Mumbai student moves HC after college bars her from attending classes wearing hijab
The student of Sai Homoeopathic Medical College, in her petition, says the college prohibited all Muslim students from wearing the hijab on its premises due to which her attendance was poor.mumbai Updated: May 23, 2018 12:37 IST
A homoeopathy student has moved the Bombay High Court after her college disallowed her to write exams due to poor attendance, which, she claimed, was because she was barred from attending classes as she wears the ‘hijab’ (headscarf).
Fakeha Badami, a resident of suburban Bandra, in her petition filed earlier this week, claimed that her attendance was poor because the Sai Homoeopathic Medical College, located at the Bhiwandi township in the neighbouring Thane district, did not allow her to attend lectures as she wears the hijab.
The petition claimed that the college prohibited all Muslim students from wearing the hijab on its premises.
As per her petition, Badami had in 2016 enrolled in the Bachelor of Homoeopathic Medicine and Surgery course in the college, which is affiliated to the Maharashtra University of Health Services (MUHS).
She had written letters to the MUHS and the Ministry of AYUSH (Ayurveda, Yoga and Naturopathy, Unani, Siddha and Homoeopathy) which asked the college to resolve the issue, saying it cannot compel a student to not wear the hijab. But, the college did not budge, said the petition.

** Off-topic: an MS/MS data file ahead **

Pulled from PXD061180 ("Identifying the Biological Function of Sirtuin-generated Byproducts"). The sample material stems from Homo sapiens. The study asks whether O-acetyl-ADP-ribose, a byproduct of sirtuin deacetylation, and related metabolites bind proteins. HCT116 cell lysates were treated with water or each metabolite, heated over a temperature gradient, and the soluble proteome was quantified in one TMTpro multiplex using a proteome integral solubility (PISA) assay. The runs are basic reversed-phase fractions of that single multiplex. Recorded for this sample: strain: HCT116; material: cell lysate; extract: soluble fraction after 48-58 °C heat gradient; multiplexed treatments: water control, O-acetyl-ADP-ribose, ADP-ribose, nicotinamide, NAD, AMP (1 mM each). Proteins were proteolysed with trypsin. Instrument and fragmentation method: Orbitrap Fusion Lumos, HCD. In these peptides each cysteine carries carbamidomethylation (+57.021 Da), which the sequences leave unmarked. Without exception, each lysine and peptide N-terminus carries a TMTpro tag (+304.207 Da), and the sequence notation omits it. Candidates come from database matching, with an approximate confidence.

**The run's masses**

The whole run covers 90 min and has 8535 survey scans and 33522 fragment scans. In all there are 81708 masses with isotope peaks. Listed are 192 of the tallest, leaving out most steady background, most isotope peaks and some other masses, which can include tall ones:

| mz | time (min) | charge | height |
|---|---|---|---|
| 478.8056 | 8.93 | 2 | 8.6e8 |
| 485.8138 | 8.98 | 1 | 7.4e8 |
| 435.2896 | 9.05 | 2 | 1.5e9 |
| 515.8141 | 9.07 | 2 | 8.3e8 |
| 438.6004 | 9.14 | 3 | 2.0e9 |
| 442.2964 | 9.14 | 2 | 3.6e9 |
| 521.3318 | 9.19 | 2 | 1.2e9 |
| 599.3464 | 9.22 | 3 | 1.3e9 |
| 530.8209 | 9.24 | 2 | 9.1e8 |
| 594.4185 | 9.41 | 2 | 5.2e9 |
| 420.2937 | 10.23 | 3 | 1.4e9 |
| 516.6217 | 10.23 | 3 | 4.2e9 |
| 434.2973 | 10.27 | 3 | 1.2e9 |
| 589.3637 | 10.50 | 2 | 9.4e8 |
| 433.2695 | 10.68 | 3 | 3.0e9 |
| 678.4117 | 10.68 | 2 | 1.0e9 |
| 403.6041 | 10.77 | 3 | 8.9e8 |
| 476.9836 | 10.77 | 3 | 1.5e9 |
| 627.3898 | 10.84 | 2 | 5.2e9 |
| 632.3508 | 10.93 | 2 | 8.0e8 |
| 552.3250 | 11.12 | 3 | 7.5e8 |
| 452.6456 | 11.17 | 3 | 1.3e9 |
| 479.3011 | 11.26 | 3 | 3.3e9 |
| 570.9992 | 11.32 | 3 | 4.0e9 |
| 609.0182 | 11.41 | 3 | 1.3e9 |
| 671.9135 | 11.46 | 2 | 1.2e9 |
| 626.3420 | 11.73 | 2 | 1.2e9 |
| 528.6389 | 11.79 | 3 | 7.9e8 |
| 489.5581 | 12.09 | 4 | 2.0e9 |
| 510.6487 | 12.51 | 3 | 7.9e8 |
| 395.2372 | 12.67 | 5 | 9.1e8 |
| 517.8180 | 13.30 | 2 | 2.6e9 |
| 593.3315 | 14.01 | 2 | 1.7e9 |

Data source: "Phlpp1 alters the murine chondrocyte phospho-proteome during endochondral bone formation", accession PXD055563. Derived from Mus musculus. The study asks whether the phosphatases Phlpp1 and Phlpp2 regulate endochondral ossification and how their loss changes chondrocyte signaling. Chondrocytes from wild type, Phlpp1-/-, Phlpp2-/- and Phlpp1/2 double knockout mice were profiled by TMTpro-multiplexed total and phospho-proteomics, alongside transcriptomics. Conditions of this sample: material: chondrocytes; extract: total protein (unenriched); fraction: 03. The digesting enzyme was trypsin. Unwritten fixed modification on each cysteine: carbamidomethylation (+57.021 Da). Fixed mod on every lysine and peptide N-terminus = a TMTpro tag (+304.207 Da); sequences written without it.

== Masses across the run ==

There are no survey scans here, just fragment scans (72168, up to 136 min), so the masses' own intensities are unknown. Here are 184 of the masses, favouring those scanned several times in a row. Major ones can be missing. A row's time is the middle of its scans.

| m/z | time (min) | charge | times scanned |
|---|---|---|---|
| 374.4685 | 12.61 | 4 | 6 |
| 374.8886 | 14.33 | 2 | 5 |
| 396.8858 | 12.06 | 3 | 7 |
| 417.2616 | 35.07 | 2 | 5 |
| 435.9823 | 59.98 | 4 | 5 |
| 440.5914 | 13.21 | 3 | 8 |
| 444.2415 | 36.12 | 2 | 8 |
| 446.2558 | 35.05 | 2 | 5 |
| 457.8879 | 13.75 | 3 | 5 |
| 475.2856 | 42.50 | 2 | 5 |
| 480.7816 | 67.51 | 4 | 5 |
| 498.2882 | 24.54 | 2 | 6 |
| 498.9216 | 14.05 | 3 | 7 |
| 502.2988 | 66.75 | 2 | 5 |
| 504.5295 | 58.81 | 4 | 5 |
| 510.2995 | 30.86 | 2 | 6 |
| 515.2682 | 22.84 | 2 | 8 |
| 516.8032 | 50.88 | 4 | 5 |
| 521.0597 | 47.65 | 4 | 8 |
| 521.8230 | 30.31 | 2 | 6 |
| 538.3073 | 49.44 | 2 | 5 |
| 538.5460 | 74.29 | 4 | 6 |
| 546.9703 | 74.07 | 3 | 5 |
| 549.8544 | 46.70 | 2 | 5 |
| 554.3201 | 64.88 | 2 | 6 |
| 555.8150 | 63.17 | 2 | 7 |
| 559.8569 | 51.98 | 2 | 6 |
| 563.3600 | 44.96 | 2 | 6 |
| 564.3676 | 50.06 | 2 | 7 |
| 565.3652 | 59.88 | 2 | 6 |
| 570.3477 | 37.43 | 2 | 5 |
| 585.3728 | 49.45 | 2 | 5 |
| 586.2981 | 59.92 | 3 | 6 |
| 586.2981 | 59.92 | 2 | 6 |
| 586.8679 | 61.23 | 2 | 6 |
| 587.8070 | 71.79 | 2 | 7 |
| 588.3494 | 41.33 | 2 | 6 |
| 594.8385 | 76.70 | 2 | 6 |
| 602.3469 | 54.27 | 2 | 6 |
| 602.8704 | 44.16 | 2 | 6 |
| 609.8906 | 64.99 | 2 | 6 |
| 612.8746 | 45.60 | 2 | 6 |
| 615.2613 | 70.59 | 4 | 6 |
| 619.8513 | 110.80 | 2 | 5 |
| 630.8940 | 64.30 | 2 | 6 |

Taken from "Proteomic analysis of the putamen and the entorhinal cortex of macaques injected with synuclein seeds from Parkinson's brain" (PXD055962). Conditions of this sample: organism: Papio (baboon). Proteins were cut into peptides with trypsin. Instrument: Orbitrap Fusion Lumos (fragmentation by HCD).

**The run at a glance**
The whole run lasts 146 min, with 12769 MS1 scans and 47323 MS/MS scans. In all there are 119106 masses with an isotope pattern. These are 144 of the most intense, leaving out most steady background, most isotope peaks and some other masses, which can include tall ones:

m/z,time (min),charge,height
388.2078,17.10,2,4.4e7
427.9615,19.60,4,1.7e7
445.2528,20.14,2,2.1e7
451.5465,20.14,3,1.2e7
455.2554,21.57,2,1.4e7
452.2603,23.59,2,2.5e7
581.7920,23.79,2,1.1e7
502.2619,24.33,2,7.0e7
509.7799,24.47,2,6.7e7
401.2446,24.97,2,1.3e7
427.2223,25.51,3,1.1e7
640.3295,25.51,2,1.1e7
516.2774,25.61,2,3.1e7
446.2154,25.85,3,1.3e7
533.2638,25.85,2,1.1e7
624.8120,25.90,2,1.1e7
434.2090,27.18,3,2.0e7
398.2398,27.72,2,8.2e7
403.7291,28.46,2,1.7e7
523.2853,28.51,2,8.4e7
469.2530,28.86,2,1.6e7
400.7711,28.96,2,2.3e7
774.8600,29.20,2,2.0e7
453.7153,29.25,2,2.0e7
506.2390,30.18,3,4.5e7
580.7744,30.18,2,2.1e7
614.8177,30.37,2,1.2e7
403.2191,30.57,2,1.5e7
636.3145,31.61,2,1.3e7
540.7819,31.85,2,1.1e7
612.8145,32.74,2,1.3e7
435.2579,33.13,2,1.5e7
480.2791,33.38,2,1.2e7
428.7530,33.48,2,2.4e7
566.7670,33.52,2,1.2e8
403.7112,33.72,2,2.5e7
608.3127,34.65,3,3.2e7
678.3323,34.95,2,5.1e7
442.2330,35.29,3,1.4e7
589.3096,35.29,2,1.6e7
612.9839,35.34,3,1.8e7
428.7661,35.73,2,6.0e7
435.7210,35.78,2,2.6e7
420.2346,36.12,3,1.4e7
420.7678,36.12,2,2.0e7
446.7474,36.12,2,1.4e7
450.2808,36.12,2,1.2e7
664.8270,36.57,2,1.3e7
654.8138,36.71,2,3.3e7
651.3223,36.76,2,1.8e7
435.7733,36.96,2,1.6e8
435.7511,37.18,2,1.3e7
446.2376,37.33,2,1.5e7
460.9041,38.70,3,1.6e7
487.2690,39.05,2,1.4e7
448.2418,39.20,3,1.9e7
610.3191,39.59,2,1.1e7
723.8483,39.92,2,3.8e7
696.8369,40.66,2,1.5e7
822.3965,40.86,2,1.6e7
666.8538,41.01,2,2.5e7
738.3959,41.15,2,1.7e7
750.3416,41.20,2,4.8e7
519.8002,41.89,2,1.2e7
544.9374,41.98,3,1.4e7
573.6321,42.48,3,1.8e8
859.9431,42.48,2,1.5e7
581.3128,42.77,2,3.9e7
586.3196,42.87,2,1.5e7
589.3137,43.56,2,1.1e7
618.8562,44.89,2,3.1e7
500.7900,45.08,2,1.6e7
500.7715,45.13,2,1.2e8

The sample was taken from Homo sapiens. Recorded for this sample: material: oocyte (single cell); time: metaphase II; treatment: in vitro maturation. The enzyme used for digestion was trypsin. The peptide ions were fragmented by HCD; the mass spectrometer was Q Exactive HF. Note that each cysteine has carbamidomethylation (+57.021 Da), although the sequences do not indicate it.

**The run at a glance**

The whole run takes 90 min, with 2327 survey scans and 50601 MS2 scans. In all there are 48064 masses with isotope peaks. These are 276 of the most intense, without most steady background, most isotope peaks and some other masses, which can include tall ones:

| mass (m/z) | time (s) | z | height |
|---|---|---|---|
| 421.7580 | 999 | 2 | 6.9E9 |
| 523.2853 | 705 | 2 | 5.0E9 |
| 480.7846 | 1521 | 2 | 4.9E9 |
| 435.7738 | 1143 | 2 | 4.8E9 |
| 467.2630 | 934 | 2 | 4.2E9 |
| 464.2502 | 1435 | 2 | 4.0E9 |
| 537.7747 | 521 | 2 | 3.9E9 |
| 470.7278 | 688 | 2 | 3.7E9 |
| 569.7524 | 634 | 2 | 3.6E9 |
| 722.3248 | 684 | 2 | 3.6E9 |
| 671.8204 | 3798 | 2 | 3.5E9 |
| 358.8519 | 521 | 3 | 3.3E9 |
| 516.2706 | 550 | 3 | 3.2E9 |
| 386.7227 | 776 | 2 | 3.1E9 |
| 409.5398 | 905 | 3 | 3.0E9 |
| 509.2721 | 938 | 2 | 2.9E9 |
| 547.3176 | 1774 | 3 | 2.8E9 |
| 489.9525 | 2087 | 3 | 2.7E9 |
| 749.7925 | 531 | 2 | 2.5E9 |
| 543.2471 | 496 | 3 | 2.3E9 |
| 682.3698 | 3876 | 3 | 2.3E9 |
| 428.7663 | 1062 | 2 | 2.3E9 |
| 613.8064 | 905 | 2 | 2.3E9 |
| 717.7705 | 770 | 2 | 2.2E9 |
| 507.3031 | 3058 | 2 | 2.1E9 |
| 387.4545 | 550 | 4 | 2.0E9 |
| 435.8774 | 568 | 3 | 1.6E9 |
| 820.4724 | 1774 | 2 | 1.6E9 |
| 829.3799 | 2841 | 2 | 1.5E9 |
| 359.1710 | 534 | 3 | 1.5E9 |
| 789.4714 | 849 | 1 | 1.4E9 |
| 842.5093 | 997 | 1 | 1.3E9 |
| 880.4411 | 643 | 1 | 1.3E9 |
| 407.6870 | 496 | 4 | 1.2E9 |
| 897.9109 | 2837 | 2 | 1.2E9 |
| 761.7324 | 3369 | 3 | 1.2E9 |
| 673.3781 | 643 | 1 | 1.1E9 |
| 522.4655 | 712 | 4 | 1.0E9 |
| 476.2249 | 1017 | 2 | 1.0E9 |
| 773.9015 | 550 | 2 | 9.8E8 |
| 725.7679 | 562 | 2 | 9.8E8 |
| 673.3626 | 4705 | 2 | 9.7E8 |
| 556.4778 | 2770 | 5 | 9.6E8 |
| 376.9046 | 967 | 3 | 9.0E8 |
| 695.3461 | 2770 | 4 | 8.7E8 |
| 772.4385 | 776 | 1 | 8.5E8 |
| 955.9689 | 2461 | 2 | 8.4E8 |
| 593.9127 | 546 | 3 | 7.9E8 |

The student had first approached the high court in November 2017 when she was not allowed to appear for the examinations held then.
The college had then told the high court that it would accommodate her in the repeater lectures and examinations that will be held in the summers of 2018, it said.
Despite this, she was allowed to attend the repeater lectures only from March this year and was again barred from appearing for the repeater exams on the ground of poor attendance, Badami claimed in the petition.
The other Muslim students had either stopped wearing the hijab to the college or left the institution. But since she continued to wear the hijab, she was being harassed, the student alleged.
“India is a secular democracy. Denying anyone the right to wear the hijab amounts to violation of fundamental right to practice religion of their choice,” the petition said.
A vacation bench of Justices SJ Kathawalla and Ajey Gadkari will hear the petition on May 25.
(This story has been published from a wire agency feed without modifications to the text. Only the headline has been changed.)